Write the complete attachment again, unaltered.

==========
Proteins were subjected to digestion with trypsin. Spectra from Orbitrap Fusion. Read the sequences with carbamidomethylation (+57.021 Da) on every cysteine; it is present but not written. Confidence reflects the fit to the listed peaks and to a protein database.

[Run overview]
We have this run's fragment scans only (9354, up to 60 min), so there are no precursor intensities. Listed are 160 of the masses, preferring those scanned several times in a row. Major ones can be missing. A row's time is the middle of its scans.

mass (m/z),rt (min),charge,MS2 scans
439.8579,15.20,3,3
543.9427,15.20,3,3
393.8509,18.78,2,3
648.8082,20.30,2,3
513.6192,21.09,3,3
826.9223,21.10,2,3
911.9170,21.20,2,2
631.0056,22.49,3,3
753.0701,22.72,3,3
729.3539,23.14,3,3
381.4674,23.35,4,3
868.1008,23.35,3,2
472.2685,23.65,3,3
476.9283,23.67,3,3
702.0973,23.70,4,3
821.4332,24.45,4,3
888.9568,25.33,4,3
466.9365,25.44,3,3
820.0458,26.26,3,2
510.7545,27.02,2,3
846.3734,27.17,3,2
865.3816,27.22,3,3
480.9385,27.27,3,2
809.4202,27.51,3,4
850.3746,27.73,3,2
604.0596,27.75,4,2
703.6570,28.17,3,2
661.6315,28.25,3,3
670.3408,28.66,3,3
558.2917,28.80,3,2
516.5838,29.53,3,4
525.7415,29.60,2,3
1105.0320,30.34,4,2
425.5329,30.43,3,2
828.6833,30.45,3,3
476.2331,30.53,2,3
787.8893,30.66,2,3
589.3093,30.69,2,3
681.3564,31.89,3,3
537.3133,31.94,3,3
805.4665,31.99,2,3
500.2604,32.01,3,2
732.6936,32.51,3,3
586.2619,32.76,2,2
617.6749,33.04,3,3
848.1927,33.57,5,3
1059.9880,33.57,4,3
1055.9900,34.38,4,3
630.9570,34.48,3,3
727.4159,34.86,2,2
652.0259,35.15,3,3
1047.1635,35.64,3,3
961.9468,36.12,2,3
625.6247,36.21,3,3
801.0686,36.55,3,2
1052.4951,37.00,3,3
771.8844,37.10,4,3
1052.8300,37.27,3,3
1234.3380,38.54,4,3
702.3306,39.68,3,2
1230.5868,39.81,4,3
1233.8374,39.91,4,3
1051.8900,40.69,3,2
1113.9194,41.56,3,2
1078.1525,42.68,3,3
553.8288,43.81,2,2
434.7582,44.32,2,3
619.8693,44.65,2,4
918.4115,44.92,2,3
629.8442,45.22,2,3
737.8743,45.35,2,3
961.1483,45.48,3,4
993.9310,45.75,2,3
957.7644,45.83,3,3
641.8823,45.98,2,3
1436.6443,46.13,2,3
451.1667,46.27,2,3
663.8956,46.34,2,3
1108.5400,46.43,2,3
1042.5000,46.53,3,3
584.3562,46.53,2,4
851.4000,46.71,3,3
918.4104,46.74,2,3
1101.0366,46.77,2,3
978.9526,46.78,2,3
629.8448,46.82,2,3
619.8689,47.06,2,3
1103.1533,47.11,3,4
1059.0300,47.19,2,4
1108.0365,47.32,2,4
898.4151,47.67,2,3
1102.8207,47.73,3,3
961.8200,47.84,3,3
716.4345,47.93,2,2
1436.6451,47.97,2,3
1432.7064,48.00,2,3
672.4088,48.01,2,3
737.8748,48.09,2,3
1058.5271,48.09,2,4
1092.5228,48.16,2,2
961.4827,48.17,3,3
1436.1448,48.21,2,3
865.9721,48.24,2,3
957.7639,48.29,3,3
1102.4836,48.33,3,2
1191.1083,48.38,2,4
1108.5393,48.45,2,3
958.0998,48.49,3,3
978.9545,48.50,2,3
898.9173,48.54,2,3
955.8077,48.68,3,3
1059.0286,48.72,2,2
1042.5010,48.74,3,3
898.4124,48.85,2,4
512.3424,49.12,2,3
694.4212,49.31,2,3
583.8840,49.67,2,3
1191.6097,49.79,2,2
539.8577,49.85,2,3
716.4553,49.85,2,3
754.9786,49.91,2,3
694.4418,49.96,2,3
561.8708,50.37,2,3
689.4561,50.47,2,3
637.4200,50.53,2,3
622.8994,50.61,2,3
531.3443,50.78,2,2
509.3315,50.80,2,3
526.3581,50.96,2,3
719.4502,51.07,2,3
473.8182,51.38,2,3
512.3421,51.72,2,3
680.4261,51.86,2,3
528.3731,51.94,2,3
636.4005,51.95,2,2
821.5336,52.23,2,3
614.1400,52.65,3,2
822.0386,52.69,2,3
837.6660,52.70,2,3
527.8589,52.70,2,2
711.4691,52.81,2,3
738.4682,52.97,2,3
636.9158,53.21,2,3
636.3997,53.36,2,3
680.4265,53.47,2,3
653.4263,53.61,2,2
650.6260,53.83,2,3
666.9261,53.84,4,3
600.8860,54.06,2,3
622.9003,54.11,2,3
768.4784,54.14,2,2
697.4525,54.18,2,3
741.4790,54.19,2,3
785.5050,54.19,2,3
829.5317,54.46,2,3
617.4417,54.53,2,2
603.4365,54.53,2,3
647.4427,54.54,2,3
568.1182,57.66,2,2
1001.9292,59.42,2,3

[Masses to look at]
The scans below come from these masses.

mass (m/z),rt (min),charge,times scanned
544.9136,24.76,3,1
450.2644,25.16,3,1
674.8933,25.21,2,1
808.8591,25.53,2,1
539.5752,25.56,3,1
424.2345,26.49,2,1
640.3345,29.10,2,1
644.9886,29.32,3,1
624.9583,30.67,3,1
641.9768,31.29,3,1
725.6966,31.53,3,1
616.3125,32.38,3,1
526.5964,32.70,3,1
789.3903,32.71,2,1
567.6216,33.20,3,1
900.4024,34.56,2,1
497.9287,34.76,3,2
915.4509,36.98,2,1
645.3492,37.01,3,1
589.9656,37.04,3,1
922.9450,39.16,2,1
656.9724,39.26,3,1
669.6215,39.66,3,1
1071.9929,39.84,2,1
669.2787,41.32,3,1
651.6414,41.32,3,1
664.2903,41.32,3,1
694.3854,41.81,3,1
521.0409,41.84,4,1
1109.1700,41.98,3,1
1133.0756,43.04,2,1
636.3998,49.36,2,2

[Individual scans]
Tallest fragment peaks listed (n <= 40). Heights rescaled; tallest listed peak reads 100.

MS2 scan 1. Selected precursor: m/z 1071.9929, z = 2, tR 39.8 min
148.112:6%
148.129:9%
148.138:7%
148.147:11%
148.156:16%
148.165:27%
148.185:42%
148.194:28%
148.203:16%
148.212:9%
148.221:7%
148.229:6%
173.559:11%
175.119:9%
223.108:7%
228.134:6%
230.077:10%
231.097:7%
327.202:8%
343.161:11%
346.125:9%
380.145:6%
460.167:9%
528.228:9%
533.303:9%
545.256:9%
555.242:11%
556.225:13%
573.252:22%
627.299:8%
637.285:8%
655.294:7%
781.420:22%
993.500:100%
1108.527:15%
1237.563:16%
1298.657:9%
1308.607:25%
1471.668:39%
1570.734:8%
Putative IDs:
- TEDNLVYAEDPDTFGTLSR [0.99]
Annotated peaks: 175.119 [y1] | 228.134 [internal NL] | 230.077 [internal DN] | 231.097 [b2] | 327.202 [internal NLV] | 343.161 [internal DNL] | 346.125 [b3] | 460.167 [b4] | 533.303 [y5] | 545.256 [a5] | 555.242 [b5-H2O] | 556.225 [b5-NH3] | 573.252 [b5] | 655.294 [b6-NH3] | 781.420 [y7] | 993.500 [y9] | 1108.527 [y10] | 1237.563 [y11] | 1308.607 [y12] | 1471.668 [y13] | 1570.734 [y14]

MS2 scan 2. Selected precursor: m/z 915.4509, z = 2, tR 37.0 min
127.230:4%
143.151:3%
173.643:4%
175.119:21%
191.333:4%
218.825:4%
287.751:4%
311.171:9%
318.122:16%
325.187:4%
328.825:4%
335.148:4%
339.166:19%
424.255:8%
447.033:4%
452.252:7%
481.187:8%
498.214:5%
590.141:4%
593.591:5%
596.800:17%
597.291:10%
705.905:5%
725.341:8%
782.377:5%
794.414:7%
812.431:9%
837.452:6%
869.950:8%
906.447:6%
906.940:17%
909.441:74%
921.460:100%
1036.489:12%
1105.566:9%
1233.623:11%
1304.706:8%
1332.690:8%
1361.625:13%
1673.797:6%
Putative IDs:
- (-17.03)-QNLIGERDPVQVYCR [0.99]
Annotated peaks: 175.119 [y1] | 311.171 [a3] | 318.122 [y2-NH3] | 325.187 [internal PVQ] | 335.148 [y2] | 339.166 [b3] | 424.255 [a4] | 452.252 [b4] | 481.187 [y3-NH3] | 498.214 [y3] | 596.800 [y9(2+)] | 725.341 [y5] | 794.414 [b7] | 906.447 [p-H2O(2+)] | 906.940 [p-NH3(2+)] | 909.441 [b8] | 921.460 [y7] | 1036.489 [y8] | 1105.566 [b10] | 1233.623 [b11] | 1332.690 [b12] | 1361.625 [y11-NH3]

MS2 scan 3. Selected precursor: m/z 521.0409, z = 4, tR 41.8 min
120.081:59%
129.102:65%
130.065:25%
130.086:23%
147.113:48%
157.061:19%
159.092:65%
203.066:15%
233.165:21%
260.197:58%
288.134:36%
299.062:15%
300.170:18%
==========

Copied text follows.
Proteins were subjected to digestion with trypsin. Spectra from Orbitrap Fusion. Read the sequences with carbamidomethylation (+57.021 Da) on every cysteine; it is present but not written. Confidence reflects the fit to the listed peaks and to a protein database.

[Run overview]
We have this run's fragment scans only (9354, up to 60 min), so there are no precursor intensities. Listed are 160 of the masses, preferring those scanned several times in a row. Major ones can be missing. A row's time is the middle of its scans.

mass (m/z),rt (min),charge,MS2 scans
439.8579,15.20,3,3
543.9427,15.20,3,3
393.8509,18.78,2,3
648.8082,20.30,2,3
513.6192,21.09,3,3
826.9223,21.10,2,3
911.9170,21.20,2,2
631.0056,22.49,3,3
753.0701,22.72,3,3
729.3539,23.14,3,3
381.4674,23.35,4,3
868.1008,23.35,3,2
472.2685,23.65,3,3
476.9283,23.67,3,3
702.0973,23.70,4,3
821.4332,24.45,4,3
888.9568,25.33,4,3
466.9365,25.44,3,3
820.0458,26.26,3,2
510.7545,27.02,2,3
846.3734,27.17,3,2
865.3816,27.22,3,3
480.9385,27.27,3,2
809.4202,27.51,3,4
850.3746,27.73,3,2
604.0596,27.75,4,2
703.6570,28.17,3,2
661.6315,28.25,3,3
670.3408,28.66,3,3
558.2917,28.80,3,2
516.5838,29.53,3,4
525.7415,29.60,2,3
1105.0320,30.34,4,2
425.5329,30.43,3,2
828.6833,30.45,3,3
476.2331,30.53,2,3
787.8893,30.66,2,3
589.3093,30.69,2,3
681.3564,31.89,3,3
537.3133,31.94,3,3
805.4665,31.99,2,3
500.2604,32.01,3,2
732.6936,32.51,3,3
586.2619,32.76,2,2
617.6749,33.04,3,3
848.1927,33.57,5,3
1059.9880,33.57,4,3
1055.9900,34.38,4,3
630.9570,34.48,3,3
727.4159,34.86,2,2
652.0259,35.15,3,3
1047.1635,35.64,3,3
961.9468,36.12,2,3
625.6247,36.21,3,3
801.0686,36.55,3,2
1052.4951,37.00,3,3
771.8844,37.10,4,3
1052.8300,37.27,3,3
1234.3380,38.54,4,3
702.3306,39.68,3,2
1230.5868,39.81,4,3
1233.8374,39.91,4,3
1051.8900,40.69,3,2
1113.9194,41.56,3,2
1078.1525,42.68,3,3
553.8288,43.81,2,2
434.7582,44.32,2,3
619.8693,44.65,2,4
918.4115,44.92,2,3
629.8442,45.22,2,3
737.8743,45.35,2,3
961.1483,45.48,3,4
993.9310,45.75,2,3
957.7644,45.83,3,3
641.8823,45.98,2,3
1436.6443,46.13,2,3
451.1667,46.27,2,3
663.8956,46.34,2,3
1108.5400,46.43,2,3
1042.5000,46.53,3,3
584.3562,46.53,2,4
851.4000,46.71,3,3
918.4104,46.74,2,3
1101.0366,46.77,2,3
978.9526,46.78,2,3
629.8448,46.82,2,3
619.8689,47.06,2,3
1103.1533,47.11,3,4
1059.0300,47.19,2,4
1108.0365,47.32,2,4
898.4151,47.67,2,3
1102.8207,47.73,3,3
961.8200,47.84,3,3
716.4345,47.93,2,2
1436.6451,47.97,2,3
1432.7064,48.00,2,3
672.4088,48.01,2,3
737.8748,48.09,2,3
1058.5271,48.09,2,4
1092.5228,48.16,2,2
961.4827,48.17,3,3
1436.1448,48.21,2,3
865.9721,48.24,2,3
957.7639,48.29,3,3
1102.4836,48.33,3,2
1191.1083,48.38,2,4
1108.5393,48.45,2,3
958.0998,48.49,3,3
978.9545,48.50,2,3
898.9173,48.54,2,3
955.8077,48.68,3,3
1059.0286,48.72,2,2
1042.5010,48.74,3,3
898.4124,48.85,2,4
512.3424,49.12,2,3
694.4212,49.31,2,3
583.8840,49.67,2,3
1191.6097,49.79,2,2
539.8577,49.85,2,3
716.4553,49.85,2,3
754.9786,49.91,2,3
694.4418,49.96,2,3
561.8708,50.37,2,3
689.4561,50.47,2,3
637.4200,50.53,2,3
622.8994,50.61,2,3
531.3443,50.78,2,2
509.3315,50.80,2,3
526.3581,50.96,2,3
719.4502,51.07,2,3
473.8182,51.38,2,3
512.3421,51.72,2,3
680.4261,51.86,2,3
528.3731,51.94,2,3
636.4005,51.95,2,2
821.5336,52.23,2,3
614.1400,52.65,3,2
822.0386,52.69,2,3
837.6660,52.70,2,3
527.8589,52.70,2,2
711.4691,52.81,2,3
738.4682,52.97,2,3
636.9158,53.21,2,3
636.3997,53.36,2,3
680.4265,53.47,2,3
653.4263,53.61,2,2
650.6260,53.83,2,3
666.9261,53.84,4,3
600.8860,54.06,2,3
622.9003,54.11,2,3
768.4784,54.14,2,2
697.4525,54.18,2,3
741.4790,54.19,2,3
785.5050,54.19,2,3
829.5317,54.46,2,3
617.4417,54.53,2,2
603.4365,54.53,2,3
647.4427,54.54,2,3
568.1182,57.66,2,2
1001.9292,59.42,2,3

[Masses to look at]
The scans below come from these masses.

mass (m/z),rt (min),charge,times scanned
544.9136,24.76,3,1
450.2644,25.16,3,1
674.8933,25.21,2,1
808.8591,25.53,2,1
539.5752,25.56,3,1
424.2345,26.49,2,1
640.3345,29.10,2,1
644.9886,29.32,3,1
624.9583,30.67,3,1
641.9768,31.29,3,1
725.6966,31.53,3,1
616.3125,32.38,3,1
526.5964,32.70,3,1
789.3903,32.71,2,1
567.6216,33.20,3,1
900.4024,34.56,2,1
497.9287,34.76,3,2
915.4509,36.98,2,1
645.3492,37.01,3,1
589.9656,37.04,3,1
922.9450,39.16,2,1
656.9724,39.26,3,1
669.6215,39.66,3,1
1071.9929,39.84,2,1
669.2787,41.32,3,1
651.6414,41.32,3,1
664.2903,41.32,3,1
694.3854,41.81,3,1
521.0409,41.84,4,1
1109.1700,41.98,3,1
1133.0756,43.04,2,1
636.3998,49.36,2,2

[Individual scans]
Tallest fragment peaks listed (n <= 40). Heights rescaled; tallest listed peak reads 100.

MS2 scan 1. Selected precursor: m/z 1071.9929, z = 2, tR 39.8 min
148.112:6%
148.129:9%
148.138:7%
148.147:11%
148.156:16%
148.165:27%
148.185:42%
148.194:28%
148.203:16%
148.212:9%
148.221:7%
148.229:6%
173.559:11%
175.119:9%
223.108:7%
228.134:6%
230.077:10%
231.097:7%
327.202:8%
343.161:11%
346.125:9%
380.145:6%
460.167:9%
528.228:9%
533.303:9%
545.256:9%
555.242:11%
556.225:13%
573.252:22%
627.299:8%
637.285:8%
655.294:7%
781.420:22%
993.500:100%
1108.527:15%
1237.563:16%
1298.657:9%
1308.607:25%
1471.668:39%
1570.734:8%
Putative IDs:
- TEDNLVYAEDPDTFGTLSR [0.99]
Annotated peaks: 175.119 [y1] | 228.134 [internal NL] | 230.077 [internal DN] | 231.097 [b2] | 327.202 [internal NLV] | 343.161 [internal DNL] | 346.125 [b3] | 460.167 [b4] | 533.303 [y5] | 545.256 [a5] | 555.242 [b5-H2O] | 556.225 [b5-NH3] | 573.252 [b5] | 655.294 [b6-NH3] | 781.420 [y7] | 993.500 [y9] | 1108.527 [y10] | 1237.563 [y11] | 1308.607 [y12] | 1471.668 [y13] | 1570.734 [y14]

MS2 scan 2. Selected precursor: m/z 915.4509, z = 2, tR 37.0 min
127.230:4%
143.151:3%
173.643:4%
175.119:21%
191.333:4%
218.825:4%
287.751:4%
311.171:9%
318.122:16%
325.187:4%
328.825:4%
335.148:4%
339.166:19%
424.255:8%
447.033:4%
452.252:7%
481.187:8%
498.214:5%
590.141:4%
593.591:5%
596.800:17%
597.291:10%
705.905:5%
725.341:8%
782.377:5%
794.414:7%
812.431:9%
837.452:6%
869.950:8%
906.447:6%
906.940:17%
909.441:74%
921.460:100%
1036.489:12%
1105.566:9%
1233.623:11%
1304.706:8%
1332.690:8%
1361.625:13%
1673.797:6%
Putative IDs:
- (-17.03)-QNLIGERDPVQVYCR [0.99]
Annotated peaks: 175.119 [y1] | 311.171 [a3] | 318.122 [y2-NH3] | 325.187 [internal PVQ] | 335.148 [y2] | 339.166 [b3] | 424.255 [a4] | 452.252 [b4] | 481.187 [y3-NH3] | 498.214 [y3] | 596.800 [y9(2+)] | 725.341 [y5] | 794.414 [b7] | 906.447 [p-H2O(2+)] | 906.940 [p-NH3(2+)] | 909.441 [b8] | 921.460 [y7] | 1036.489 [y8] | 1105.566 [b10] | 1233.623 [b11] | 1332.690 [b12] | 1361.625 [y11-NH3]

MS2 scan 3. Selected precursor: m/z 521.0409, z = 4, tR 41.8 min
120.081:59%
129.102:65%
130.065:25%
130.086:23%
147.113:48%
157.061:19%
159.092:65%
203.066:15%
233.165:21%
260.197:58%
288.134:36%
299.062:15%
300.170:18%